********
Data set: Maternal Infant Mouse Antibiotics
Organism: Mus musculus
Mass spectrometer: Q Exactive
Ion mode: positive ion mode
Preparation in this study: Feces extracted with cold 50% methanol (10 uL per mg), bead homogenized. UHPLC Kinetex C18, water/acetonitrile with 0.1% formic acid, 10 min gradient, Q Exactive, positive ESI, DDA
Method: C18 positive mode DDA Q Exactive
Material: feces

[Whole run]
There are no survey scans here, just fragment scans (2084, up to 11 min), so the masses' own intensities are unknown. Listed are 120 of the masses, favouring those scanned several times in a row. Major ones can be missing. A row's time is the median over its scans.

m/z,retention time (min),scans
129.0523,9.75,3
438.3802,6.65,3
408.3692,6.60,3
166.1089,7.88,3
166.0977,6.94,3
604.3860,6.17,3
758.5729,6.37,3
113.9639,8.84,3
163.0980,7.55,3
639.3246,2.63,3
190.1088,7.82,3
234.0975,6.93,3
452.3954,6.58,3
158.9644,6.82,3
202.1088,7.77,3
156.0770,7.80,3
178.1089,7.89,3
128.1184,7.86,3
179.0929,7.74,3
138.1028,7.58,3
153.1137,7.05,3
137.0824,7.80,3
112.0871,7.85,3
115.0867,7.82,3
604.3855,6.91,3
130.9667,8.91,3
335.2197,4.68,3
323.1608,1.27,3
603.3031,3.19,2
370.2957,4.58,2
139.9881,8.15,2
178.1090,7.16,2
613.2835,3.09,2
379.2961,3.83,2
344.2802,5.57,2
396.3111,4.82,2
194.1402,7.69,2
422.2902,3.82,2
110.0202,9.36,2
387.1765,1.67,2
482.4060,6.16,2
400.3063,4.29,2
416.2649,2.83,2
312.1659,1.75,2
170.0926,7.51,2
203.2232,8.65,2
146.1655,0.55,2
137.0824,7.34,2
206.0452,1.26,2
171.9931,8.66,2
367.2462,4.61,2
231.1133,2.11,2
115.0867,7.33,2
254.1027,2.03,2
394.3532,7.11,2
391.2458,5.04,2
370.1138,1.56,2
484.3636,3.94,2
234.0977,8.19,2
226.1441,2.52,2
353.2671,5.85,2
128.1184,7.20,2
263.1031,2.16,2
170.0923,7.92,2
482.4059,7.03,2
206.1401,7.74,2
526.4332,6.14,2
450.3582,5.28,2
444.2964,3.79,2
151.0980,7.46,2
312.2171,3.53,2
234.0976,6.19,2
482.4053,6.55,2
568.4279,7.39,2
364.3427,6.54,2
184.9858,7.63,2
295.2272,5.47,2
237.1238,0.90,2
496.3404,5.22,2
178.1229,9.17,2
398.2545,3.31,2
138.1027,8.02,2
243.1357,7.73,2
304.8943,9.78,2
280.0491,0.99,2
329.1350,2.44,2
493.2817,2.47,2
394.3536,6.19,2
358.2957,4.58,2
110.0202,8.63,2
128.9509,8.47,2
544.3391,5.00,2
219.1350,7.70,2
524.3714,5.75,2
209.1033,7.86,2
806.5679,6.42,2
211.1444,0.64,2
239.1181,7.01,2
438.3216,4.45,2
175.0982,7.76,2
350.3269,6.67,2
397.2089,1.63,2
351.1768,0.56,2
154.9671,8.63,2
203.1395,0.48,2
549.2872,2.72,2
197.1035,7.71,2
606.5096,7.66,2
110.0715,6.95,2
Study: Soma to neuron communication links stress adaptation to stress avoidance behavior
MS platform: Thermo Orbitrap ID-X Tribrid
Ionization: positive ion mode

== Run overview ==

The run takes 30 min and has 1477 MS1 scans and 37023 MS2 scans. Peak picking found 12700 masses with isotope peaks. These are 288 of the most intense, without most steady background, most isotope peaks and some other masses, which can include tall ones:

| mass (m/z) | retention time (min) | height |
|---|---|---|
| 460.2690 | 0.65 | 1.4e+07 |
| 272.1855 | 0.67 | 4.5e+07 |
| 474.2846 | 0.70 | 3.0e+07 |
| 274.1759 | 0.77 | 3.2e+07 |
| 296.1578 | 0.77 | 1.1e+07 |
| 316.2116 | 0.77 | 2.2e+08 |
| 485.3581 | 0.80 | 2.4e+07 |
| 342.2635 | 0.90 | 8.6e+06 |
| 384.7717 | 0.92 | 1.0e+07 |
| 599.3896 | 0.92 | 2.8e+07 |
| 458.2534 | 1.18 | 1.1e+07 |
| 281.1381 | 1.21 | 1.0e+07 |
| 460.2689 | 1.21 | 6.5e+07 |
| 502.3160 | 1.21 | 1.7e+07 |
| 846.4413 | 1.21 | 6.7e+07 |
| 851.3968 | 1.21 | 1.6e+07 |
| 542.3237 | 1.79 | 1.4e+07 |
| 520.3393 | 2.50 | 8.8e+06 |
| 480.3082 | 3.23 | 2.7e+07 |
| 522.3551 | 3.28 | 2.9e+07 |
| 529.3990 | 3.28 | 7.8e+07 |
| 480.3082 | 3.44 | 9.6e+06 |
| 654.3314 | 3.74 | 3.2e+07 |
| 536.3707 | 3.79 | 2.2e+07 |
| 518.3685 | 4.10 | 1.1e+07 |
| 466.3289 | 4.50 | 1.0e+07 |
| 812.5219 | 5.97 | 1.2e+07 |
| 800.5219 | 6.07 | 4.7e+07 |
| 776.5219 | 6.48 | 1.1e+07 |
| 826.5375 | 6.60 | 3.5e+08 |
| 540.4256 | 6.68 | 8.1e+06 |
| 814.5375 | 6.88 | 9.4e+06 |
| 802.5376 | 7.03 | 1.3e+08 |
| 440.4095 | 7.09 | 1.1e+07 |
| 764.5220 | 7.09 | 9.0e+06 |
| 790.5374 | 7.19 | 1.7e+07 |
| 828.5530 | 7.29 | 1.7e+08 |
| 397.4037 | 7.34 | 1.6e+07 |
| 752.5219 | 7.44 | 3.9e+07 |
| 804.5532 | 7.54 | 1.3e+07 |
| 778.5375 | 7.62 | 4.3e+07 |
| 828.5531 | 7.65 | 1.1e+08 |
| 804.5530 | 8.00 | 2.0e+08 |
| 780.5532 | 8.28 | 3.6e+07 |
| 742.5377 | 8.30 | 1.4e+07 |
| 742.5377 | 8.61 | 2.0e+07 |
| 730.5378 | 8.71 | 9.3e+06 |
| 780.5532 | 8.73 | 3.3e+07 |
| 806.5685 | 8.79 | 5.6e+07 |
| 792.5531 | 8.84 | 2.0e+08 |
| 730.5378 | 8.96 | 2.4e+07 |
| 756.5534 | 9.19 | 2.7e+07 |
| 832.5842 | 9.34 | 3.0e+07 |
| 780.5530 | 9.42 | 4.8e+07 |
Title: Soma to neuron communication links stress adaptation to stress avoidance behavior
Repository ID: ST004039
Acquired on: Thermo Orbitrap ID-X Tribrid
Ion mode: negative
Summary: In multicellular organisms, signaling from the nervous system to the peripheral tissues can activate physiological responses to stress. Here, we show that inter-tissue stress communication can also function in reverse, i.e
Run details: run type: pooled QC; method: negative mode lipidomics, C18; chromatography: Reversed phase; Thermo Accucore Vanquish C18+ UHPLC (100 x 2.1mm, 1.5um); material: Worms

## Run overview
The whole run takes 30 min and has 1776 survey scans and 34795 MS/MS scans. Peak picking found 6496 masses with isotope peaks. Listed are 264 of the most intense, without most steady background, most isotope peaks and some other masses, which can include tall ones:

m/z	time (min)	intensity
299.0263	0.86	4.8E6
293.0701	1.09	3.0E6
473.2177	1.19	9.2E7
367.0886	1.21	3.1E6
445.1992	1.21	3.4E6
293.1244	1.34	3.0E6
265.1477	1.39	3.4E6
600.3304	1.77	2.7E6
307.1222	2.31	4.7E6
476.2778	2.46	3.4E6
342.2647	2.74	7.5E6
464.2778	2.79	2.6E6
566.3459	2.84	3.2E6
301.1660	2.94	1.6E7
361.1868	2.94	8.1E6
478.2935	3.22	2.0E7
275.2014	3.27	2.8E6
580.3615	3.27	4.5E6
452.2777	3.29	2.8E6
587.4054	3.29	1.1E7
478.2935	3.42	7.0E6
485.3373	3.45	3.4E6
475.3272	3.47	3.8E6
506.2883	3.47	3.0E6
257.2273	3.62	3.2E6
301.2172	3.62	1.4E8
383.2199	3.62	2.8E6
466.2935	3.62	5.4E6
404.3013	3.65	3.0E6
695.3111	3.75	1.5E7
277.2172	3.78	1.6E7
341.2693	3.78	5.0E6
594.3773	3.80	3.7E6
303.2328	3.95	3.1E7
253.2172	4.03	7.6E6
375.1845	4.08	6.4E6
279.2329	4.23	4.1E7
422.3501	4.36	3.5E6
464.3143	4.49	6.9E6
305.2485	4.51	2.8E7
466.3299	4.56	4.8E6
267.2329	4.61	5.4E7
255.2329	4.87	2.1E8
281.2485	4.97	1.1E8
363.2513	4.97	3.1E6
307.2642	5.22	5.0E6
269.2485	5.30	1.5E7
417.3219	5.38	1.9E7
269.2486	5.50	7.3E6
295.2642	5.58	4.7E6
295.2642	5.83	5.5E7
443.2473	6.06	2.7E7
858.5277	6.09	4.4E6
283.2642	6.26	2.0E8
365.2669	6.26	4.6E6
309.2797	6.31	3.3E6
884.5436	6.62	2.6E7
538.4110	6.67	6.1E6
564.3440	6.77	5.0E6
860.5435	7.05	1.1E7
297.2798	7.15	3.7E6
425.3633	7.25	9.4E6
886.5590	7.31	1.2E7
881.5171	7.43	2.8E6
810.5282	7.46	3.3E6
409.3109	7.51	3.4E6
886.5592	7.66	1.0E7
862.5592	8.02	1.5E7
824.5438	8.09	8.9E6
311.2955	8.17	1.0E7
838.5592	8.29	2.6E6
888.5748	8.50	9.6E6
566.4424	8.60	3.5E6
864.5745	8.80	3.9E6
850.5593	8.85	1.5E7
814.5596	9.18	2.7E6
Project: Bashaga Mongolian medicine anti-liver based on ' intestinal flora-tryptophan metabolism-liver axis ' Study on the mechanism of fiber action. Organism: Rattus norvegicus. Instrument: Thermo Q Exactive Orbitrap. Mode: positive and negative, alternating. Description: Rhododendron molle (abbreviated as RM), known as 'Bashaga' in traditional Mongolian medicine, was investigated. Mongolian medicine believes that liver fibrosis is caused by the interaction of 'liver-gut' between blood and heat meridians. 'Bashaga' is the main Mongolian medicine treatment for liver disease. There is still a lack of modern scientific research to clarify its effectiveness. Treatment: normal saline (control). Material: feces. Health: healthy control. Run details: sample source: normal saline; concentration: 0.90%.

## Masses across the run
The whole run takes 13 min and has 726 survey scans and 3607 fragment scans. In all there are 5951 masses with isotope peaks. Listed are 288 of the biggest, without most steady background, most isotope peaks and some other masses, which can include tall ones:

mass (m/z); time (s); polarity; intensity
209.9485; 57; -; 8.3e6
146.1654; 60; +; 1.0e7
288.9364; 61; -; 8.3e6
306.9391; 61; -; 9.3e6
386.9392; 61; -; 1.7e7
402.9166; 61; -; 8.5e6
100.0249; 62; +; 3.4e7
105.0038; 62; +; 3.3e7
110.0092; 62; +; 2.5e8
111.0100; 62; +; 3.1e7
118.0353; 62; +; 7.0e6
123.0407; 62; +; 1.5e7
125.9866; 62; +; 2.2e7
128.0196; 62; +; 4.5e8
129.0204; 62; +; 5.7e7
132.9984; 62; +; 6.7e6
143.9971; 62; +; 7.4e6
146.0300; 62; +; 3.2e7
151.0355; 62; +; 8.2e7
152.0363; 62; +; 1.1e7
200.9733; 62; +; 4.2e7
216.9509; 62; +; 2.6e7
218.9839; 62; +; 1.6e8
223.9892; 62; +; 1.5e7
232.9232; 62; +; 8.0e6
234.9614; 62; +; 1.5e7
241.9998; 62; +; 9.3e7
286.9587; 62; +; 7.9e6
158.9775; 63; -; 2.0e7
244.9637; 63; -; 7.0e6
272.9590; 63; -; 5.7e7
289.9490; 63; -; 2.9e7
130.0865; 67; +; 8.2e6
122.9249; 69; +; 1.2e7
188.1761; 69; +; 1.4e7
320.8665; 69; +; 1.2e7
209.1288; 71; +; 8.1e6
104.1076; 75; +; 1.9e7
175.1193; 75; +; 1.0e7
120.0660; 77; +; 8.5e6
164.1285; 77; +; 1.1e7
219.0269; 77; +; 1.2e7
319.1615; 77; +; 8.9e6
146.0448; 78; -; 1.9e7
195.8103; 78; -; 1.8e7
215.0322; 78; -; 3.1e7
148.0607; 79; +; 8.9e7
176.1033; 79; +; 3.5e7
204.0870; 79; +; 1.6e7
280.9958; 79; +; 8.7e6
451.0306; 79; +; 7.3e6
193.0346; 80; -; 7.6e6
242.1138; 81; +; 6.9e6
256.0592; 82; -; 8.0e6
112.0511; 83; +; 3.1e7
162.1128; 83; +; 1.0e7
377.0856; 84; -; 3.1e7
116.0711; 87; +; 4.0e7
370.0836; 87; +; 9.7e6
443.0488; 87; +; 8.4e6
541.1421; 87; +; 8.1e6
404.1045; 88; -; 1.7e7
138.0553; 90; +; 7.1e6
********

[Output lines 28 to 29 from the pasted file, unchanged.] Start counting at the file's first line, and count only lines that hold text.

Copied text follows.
128.1184,7.86,3
179.0929,7.74,3